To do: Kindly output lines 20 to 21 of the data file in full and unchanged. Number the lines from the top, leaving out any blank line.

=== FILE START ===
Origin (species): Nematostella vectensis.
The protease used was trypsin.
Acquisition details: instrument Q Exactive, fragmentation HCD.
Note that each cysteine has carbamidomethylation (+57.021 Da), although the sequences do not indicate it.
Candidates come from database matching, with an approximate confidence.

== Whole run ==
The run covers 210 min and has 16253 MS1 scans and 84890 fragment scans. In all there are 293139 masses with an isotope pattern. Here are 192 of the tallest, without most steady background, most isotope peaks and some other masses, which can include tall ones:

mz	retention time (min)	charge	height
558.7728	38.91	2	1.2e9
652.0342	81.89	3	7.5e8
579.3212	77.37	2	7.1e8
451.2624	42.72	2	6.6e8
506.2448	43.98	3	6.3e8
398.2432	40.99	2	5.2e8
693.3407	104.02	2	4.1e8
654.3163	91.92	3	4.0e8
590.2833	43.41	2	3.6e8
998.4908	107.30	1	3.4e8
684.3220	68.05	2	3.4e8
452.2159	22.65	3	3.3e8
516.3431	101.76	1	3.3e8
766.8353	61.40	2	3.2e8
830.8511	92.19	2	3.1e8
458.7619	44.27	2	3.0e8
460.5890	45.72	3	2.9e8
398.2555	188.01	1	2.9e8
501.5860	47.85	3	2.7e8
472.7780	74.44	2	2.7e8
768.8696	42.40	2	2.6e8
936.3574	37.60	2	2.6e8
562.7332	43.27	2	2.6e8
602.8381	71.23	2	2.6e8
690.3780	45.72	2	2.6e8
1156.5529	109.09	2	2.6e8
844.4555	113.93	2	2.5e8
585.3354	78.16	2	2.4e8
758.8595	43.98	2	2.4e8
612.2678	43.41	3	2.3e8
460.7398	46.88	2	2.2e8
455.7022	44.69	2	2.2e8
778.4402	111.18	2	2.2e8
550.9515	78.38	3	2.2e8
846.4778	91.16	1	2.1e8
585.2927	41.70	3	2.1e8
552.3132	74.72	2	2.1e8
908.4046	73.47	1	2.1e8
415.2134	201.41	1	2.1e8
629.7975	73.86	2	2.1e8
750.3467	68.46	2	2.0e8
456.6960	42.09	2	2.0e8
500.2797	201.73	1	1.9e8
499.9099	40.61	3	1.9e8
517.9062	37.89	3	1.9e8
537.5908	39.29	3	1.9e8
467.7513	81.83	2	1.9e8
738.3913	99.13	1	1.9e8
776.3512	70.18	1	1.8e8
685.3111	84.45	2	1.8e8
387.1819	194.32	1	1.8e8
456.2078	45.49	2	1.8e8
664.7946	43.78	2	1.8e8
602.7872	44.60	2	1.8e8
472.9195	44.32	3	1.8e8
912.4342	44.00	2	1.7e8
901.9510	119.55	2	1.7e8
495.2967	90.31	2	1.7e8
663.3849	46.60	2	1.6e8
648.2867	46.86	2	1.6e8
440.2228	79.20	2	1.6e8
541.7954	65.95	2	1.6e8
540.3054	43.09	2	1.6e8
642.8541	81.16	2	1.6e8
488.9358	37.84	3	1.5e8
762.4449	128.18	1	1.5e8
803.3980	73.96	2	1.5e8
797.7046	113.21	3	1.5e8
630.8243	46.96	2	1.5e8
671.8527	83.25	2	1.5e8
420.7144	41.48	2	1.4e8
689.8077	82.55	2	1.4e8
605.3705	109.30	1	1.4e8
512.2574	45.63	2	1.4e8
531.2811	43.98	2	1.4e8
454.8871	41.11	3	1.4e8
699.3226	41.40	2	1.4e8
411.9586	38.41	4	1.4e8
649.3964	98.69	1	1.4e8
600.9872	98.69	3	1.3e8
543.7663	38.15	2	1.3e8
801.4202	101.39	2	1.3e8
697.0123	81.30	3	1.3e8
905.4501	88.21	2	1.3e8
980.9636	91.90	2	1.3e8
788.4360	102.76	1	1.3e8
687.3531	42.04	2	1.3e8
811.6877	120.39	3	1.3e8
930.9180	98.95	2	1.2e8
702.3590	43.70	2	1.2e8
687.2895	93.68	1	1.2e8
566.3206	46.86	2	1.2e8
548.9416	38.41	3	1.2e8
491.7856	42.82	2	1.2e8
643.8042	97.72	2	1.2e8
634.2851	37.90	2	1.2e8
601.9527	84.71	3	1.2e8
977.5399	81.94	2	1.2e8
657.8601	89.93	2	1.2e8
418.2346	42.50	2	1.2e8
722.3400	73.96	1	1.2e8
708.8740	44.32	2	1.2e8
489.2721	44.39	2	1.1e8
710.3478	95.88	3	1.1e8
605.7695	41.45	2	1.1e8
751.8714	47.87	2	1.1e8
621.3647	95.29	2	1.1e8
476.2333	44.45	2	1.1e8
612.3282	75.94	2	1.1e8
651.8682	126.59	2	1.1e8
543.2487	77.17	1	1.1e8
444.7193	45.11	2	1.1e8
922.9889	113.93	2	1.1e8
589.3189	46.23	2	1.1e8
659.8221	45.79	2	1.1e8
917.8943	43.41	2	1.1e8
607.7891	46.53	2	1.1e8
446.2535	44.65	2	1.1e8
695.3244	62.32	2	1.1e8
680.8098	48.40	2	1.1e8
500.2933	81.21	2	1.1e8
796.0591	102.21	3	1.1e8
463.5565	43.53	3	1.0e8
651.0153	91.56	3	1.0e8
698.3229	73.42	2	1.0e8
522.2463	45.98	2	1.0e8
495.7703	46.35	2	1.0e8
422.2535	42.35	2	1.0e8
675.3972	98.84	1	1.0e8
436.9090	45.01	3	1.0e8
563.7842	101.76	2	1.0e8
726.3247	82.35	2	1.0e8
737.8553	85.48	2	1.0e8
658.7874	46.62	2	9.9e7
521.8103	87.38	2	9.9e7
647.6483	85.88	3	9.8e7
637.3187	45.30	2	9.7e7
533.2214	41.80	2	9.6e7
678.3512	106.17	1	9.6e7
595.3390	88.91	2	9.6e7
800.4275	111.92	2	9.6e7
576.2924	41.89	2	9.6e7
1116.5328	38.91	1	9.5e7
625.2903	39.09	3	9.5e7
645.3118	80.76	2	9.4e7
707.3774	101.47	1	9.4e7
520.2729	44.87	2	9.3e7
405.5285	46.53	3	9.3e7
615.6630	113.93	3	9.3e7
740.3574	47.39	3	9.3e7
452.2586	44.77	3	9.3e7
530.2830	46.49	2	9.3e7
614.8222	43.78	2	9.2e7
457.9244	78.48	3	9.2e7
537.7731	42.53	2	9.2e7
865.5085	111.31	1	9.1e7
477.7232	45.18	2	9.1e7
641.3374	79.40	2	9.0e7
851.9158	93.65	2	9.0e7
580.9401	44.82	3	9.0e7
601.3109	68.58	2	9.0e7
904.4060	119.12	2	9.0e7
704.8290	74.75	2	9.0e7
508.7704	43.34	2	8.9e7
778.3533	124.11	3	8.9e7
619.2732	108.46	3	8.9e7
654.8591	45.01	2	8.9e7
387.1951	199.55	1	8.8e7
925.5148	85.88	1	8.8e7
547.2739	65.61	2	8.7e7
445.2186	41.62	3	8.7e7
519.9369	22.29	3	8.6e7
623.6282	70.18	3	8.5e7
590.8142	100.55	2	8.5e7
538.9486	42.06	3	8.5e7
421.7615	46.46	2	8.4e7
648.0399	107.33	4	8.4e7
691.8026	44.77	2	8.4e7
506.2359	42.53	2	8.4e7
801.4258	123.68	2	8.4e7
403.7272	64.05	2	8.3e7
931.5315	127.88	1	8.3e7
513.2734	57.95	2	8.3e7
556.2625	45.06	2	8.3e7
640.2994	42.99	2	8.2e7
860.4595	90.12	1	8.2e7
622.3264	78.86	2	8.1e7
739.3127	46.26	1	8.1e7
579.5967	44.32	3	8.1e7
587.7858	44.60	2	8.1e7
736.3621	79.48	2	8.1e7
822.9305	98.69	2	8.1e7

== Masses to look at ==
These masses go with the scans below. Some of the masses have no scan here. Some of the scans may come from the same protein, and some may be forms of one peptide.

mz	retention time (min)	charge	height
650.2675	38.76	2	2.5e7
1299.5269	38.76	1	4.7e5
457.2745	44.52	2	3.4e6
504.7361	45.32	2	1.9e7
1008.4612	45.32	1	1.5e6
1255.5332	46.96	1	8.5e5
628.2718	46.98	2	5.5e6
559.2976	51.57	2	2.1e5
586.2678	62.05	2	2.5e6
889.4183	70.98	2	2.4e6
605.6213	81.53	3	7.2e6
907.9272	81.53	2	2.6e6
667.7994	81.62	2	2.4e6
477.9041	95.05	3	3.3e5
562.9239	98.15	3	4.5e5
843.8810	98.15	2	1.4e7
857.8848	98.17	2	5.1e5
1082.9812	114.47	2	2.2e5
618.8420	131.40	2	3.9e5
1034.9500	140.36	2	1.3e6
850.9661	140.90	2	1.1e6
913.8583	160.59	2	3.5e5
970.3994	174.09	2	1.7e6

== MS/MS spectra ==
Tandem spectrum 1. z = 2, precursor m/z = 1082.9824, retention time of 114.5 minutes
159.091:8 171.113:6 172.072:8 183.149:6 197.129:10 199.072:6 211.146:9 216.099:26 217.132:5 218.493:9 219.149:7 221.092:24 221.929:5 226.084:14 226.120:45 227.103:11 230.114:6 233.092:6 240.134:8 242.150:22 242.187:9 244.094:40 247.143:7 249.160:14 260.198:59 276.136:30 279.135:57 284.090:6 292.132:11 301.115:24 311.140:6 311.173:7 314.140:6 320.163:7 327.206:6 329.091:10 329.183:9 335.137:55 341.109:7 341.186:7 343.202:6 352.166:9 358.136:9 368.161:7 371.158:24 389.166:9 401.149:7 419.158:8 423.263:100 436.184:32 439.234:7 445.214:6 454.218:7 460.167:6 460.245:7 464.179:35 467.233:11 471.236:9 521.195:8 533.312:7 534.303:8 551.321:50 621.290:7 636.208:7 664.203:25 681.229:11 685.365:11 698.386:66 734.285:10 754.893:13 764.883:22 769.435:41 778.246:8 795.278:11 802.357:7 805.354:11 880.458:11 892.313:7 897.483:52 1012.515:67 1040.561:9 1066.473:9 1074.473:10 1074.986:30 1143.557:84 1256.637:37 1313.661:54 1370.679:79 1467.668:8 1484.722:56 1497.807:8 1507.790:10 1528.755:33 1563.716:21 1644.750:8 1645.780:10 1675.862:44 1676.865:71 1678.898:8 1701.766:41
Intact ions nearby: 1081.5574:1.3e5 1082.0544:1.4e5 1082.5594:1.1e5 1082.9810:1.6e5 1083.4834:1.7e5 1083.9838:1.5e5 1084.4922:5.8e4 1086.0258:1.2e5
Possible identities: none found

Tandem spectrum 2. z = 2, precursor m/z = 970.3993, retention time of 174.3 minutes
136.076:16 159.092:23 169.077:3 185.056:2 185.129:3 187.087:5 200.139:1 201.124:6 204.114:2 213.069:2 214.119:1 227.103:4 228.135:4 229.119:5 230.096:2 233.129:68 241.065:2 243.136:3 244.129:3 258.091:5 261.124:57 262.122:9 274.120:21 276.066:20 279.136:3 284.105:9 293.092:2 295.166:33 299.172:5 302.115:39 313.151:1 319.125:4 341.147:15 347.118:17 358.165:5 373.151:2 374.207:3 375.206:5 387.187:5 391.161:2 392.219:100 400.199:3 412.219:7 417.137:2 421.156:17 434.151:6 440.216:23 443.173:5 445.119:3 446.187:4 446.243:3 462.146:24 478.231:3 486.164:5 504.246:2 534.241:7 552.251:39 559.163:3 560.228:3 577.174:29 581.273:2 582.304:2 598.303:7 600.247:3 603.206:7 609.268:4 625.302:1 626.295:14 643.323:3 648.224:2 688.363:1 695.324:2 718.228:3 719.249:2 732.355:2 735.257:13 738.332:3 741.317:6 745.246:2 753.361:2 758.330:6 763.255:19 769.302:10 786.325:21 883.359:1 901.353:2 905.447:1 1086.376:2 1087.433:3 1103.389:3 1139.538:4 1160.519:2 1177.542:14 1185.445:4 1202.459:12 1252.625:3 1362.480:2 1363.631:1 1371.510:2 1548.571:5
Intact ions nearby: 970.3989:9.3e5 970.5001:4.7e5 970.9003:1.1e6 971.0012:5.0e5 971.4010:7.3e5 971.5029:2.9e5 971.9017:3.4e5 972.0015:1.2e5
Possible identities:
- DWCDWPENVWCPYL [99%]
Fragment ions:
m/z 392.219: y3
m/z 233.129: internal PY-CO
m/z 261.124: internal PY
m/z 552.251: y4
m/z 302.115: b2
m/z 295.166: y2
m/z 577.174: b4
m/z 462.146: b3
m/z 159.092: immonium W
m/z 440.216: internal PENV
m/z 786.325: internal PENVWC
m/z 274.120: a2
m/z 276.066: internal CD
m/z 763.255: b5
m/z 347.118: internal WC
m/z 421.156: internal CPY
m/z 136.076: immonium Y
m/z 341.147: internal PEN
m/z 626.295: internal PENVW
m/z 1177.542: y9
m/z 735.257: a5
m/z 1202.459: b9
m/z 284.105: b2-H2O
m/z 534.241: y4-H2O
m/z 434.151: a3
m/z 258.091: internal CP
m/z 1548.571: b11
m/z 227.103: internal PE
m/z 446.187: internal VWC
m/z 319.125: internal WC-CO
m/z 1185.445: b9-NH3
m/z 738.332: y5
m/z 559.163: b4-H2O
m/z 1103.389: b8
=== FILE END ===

452.2159	22.65	3	3.3e8
516.3431	101.76	1	3.3e8